Opinion: Protecting speech and ensuring safety in Virginia after Dobbs
By Bob Mosier, Virginia Secretary of Public Safety & Homeland Security
(Published in June 24, 2022 edition of The Washington Post.)
Freedom of speech is foundational to our republic and commonwealth. However, this freedom must be exercised in a peaceful manner. As we await the Supreme Court's decision in the Dobbs v. Jackson Women's Health Organization case on abortion, I want Virginians to know that the administration of Gov. Glenn Youngkin (R) will protect all citizens of our commonwealth — and that includes keeping state and federal judges safe while simultaneously safeguarding our First Amendment rights.
It matters how we conduct ourselves.
This is not the first time the United States or Virginia has dealt with robust differences of opinion and conviction, nor will it be the last. Trials and tribulations will come in the future just as they have throughout our history. And just like we have in the past, we will overcome them together. What sets Americans and Virginians apart is the manner in which we choose to air our grievances. This is the difference between our vibrant discourse and the places in the world that aren't protected by these freedoms.
These national ideals, inked by Virginians, have been replicated and memorialized around the globe for nearly 250 years. It is up to us to uphold the historic words written by Washington, Jefferson, Madison, Monroe and our very first governor, Patrick Henry. Virginians have always been resilient and undeterred, pressing through challenges together while embracing the spirit of Virginia.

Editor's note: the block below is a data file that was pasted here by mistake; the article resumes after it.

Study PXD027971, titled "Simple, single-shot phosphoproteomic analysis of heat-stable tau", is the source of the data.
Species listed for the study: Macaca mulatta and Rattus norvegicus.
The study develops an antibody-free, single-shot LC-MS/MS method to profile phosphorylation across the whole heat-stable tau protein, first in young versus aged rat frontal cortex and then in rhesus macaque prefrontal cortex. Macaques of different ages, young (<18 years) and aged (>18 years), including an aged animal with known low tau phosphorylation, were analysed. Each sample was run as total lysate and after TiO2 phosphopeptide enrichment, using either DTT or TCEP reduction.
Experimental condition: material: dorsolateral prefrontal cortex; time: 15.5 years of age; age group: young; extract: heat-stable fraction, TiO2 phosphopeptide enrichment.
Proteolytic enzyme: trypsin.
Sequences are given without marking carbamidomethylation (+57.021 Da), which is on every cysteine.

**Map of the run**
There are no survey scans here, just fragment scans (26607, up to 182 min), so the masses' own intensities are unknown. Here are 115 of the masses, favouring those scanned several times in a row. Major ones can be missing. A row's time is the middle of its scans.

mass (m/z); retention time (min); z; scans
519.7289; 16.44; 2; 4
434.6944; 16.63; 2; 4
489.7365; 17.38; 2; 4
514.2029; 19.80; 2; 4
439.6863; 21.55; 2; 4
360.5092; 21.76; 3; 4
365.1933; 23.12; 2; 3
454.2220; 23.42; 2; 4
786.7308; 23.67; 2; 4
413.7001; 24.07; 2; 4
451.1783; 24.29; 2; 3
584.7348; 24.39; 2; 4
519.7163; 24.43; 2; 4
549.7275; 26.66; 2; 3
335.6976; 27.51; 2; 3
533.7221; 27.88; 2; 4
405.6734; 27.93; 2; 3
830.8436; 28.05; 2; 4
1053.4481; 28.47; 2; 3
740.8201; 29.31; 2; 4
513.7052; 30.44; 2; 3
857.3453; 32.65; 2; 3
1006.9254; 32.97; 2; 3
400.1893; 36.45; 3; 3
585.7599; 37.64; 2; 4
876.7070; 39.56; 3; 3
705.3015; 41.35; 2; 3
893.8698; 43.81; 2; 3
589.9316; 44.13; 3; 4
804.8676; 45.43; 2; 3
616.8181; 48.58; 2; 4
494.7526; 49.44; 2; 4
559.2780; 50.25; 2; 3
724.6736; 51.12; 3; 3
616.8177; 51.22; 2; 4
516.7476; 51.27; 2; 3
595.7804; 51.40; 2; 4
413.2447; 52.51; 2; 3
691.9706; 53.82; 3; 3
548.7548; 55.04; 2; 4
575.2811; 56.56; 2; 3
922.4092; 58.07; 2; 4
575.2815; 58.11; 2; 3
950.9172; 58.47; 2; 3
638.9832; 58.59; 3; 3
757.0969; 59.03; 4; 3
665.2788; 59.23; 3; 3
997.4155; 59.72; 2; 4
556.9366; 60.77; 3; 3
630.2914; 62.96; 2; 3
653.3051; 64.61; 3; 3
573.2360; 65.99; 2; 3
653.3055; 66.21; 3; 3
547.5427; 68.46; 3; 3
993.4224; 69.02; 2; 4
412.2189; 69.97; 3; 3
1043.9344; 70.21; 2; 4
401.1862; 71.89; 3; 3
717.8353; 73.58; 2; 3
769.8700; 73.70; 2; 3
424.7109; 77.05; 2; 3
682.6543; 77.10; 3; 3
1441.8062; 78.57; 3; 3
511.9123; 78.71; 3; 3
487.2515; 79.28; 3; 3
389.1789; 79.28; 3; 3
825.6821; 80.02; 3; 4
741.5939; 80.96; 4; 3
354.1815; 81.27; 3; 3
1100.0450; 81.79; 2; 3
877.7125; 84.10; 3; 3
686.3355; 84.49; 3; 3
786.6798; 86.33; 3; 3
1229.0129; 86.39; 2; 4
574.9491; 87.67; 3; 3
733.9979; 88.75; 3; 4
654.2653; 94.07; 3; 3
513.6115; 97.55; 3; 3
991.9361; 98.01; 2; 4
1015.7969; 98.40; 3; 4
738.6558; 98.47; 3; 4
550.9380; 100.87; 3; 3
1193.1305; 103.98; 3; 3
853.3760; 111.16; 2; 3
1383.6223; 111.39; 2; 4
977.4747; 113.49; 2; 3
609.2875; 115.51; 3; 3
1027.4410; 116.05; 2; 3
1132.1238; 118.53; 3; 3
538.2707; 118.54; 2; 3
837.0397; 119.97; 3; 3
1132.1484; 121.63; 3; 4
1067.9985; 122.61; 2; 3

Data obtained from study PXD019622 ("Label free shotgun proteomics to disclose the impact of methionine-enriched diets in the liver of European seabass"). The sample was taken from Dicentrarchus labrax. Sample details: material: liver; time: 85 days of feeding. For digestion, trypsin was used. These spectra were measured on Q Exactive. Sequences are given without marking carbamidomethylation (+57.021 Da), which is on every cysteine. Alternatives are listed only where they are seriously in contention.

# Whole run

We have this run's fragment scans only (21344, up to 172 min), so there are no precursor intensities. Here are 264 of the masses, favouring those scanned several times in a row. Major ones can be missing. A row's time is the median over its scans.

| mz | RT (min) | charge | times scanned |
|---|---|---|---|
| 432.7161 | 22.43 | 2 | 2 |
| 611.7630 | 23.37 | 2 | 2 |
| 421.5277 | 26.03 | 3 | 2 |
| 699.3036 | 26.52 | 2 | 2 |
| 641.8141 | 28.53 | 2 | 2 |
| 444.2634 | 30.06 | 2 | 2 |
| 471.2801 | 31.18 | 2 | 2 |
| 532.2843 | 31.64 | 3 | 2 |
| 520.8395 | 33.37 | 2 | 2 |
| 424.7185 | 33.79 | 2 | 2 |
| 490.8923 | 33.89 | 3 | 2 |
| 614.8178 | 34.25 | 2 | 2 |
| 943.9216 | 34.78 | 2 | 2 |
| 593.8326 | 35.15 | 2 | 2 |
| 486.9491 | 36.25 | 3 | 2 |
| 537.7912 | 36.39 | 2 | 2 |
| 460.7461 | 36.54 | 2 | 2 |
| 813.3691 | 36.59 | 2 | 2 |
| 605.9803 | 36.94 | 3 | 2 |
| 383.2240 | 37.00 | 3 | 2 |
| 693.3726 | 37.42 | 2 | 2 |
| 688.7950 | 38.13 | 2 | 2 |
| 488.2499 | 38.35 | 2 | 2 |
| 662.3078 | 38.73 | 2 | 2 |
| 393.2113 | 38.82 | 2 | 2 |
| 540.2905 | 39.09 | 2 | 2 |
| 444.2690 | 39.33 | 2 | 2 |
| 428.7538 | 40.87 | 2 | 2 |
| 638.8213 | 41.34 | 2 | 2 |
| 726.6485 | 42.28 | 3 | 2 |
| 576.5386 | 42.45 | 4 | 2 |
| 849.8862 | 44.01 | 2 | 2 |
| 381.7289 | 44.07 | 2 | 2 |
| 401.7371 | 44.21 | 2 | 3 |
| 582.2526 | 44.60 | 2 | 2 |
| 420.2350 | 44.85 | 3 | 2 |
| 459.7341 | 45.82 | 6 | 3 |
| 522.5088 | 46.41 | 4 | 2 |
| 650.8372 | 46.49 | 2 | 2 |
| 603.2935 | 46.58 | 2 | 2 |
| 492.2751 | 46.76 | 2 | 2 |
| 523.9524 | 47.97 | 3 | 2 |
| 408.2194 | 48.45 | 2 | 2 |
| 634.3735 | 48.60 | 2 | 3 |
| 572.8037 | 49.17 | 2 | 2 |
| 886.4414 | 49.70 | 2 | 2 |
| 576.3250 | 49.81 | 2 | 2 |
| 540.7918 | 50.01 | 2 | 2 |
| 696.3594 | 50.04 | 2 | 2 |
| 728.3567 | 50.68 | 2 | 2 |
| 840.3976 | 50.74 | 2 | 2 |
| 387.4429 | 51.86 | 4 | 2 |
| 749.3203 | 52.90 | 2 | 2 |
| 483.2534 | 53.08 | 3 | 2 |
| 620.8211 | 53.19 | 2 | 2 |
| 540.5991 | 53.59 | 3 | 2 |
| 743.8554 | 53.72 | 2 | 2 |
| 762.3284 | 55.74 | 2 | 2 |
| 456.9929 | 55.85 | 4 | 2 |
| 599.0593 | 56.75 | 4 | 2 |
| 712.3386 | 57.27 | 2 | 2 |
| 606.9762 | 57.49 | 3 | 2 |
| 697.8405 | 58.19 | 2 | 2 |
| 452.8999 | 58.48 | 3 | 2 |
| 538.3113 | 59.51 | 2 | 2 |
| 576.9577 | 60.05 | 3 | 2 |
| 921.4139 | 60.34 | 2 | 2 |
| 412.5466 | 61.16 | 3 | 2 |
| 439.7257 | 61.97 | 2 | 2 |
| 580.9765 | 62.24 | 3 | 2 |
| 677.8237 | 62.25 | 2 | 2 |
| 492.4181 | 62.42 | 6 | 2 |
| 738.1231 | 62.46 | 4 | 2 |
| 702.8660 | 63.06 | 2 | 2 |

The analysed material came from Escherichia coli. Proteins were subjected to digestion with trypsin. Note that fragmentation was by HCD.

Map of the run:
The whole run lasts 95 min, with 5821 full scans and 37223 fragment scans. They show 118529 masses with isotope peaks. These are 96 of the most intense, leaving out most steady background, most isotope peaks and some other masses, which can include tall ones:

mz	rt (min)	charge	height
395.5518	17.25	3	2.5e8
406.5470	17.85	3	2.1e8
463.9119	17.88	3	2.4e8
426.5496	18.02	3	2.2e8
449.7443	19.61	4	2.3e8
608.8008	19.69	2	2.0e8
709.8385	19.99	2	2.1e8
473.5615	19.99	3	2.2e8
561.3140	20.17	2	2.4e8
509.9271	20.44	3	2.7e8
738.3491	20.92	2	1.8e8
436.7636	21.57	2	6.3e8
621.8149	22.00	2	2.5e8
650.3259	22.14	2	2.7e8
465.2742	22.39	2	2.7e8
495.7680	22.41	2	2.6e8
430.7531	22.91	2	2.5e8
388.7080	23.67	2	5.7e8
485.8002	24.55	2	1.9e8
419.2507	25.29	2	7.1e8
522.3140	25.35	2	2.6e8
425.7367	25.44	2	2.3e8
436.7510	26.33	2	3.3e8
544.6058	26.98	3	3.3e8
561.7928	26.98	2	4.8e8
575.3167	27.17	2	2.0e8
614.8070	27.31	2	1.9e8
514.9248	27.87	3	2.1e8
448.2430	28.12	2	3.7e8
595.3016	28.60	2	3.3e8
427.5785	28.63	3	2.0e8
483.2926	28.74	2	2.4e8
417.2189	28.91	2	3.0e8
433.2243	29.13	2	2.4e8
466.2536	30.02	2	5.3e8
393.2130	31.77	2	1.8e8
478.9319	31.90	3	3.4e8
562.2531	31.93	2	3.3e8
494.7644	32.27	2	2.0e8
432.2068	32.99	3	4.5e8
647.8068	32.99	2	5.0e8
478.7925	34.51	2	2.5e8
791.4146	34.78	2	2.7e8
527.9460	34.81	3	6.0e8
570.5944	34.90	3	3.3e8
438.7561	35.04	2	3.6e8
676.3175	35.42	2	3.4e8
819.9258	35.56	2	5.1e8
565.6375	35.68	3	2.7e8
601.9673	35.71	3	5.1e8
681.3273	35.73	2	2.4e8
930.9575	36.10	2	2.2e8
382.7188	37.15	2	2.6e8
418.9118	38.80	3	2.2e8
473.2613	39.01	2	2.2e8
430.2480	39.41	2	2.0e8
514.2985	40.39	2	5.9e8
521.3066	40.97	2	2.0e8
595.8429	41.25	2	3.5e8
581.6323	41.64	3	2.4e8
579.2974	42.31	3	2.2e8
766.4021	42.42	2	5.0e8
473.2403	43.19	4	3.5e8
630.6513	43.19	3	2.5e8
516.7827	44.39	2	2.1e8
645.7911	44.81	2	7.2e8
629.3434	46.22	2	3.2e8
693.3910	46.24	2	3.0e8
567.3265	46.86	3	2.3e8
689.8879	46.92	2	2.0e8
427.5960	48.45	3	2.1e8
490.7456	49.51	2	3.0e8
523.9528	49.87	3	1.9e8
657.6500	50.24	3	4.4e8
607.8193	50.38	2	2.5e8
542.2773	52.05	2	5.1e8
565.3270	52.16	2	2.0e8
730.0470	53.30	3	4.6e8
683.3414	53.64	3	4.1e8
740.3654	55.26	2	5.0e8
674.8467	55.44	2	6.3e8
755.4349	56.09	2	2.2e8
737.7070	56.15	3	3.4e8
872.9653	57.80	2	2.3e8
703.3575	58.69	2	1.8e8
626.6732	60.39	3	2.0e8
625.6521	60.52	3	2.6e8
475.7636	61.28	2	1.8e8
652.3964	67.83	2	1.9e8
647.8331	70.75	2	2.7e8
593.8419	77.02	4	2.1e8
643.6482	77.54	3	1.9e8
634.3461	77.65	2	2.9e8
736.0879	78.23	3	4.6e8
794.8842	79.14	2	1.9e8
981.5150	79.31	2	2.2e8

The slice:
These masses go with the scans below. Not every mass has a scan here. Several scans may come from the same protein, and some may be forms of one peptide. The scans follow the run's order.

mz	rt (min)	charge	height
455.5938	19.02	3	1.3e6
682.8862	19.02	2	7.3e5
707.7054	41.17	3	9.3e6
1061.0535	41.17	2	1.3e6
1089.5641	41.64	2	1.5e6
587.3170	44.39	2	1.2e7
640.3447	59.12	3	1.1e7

In that spirit, I want to assure all Virginians that Youngkin and his administration are committed to the safety of all Virginians in their ability to exercise their First Amendment rights. Ahead of the Supreme Court ruling in the Dobbs case, we are taking preparatory measures across the commonwealth to ensure the public's safety during these politically charged times.
His administration has consistently coordinated with local and federal authorities to ensure that the Supreme Court justices and their families who call Virginia home are protected from intimidation tactics. In May, Youngkin and Maryland Gov. Larry Hogan (R) urged Attorney General Merrick Garland to enforce federal law to prevent the intimidation of justices and their families at their homes. After a draft decision in Dobbs was leaked in early May, protesters gathered at the homes of some justices in Maryland and Virginia.
Youngkin has spoken to the justices frequently. Ensuring their continued safety is a top priority for our administration.
As we wait for the final decision from the Supreme Court, Virginians should rest assured that whatever the opinion may be, there are ample resources to ensure all of our justices and our citizens remain safe.
It is imperative that protected peaceful protests don't turn into violence or destruction after the Supreme Court's ruling. This is for the safety of all Virginians. Let me be clear: Those who do not heed this message and perpetuate violence will be brought to justice to the fullest extent of the law.
Violence is not and never will be our legacy.
Virginians expect and deserve nothing less.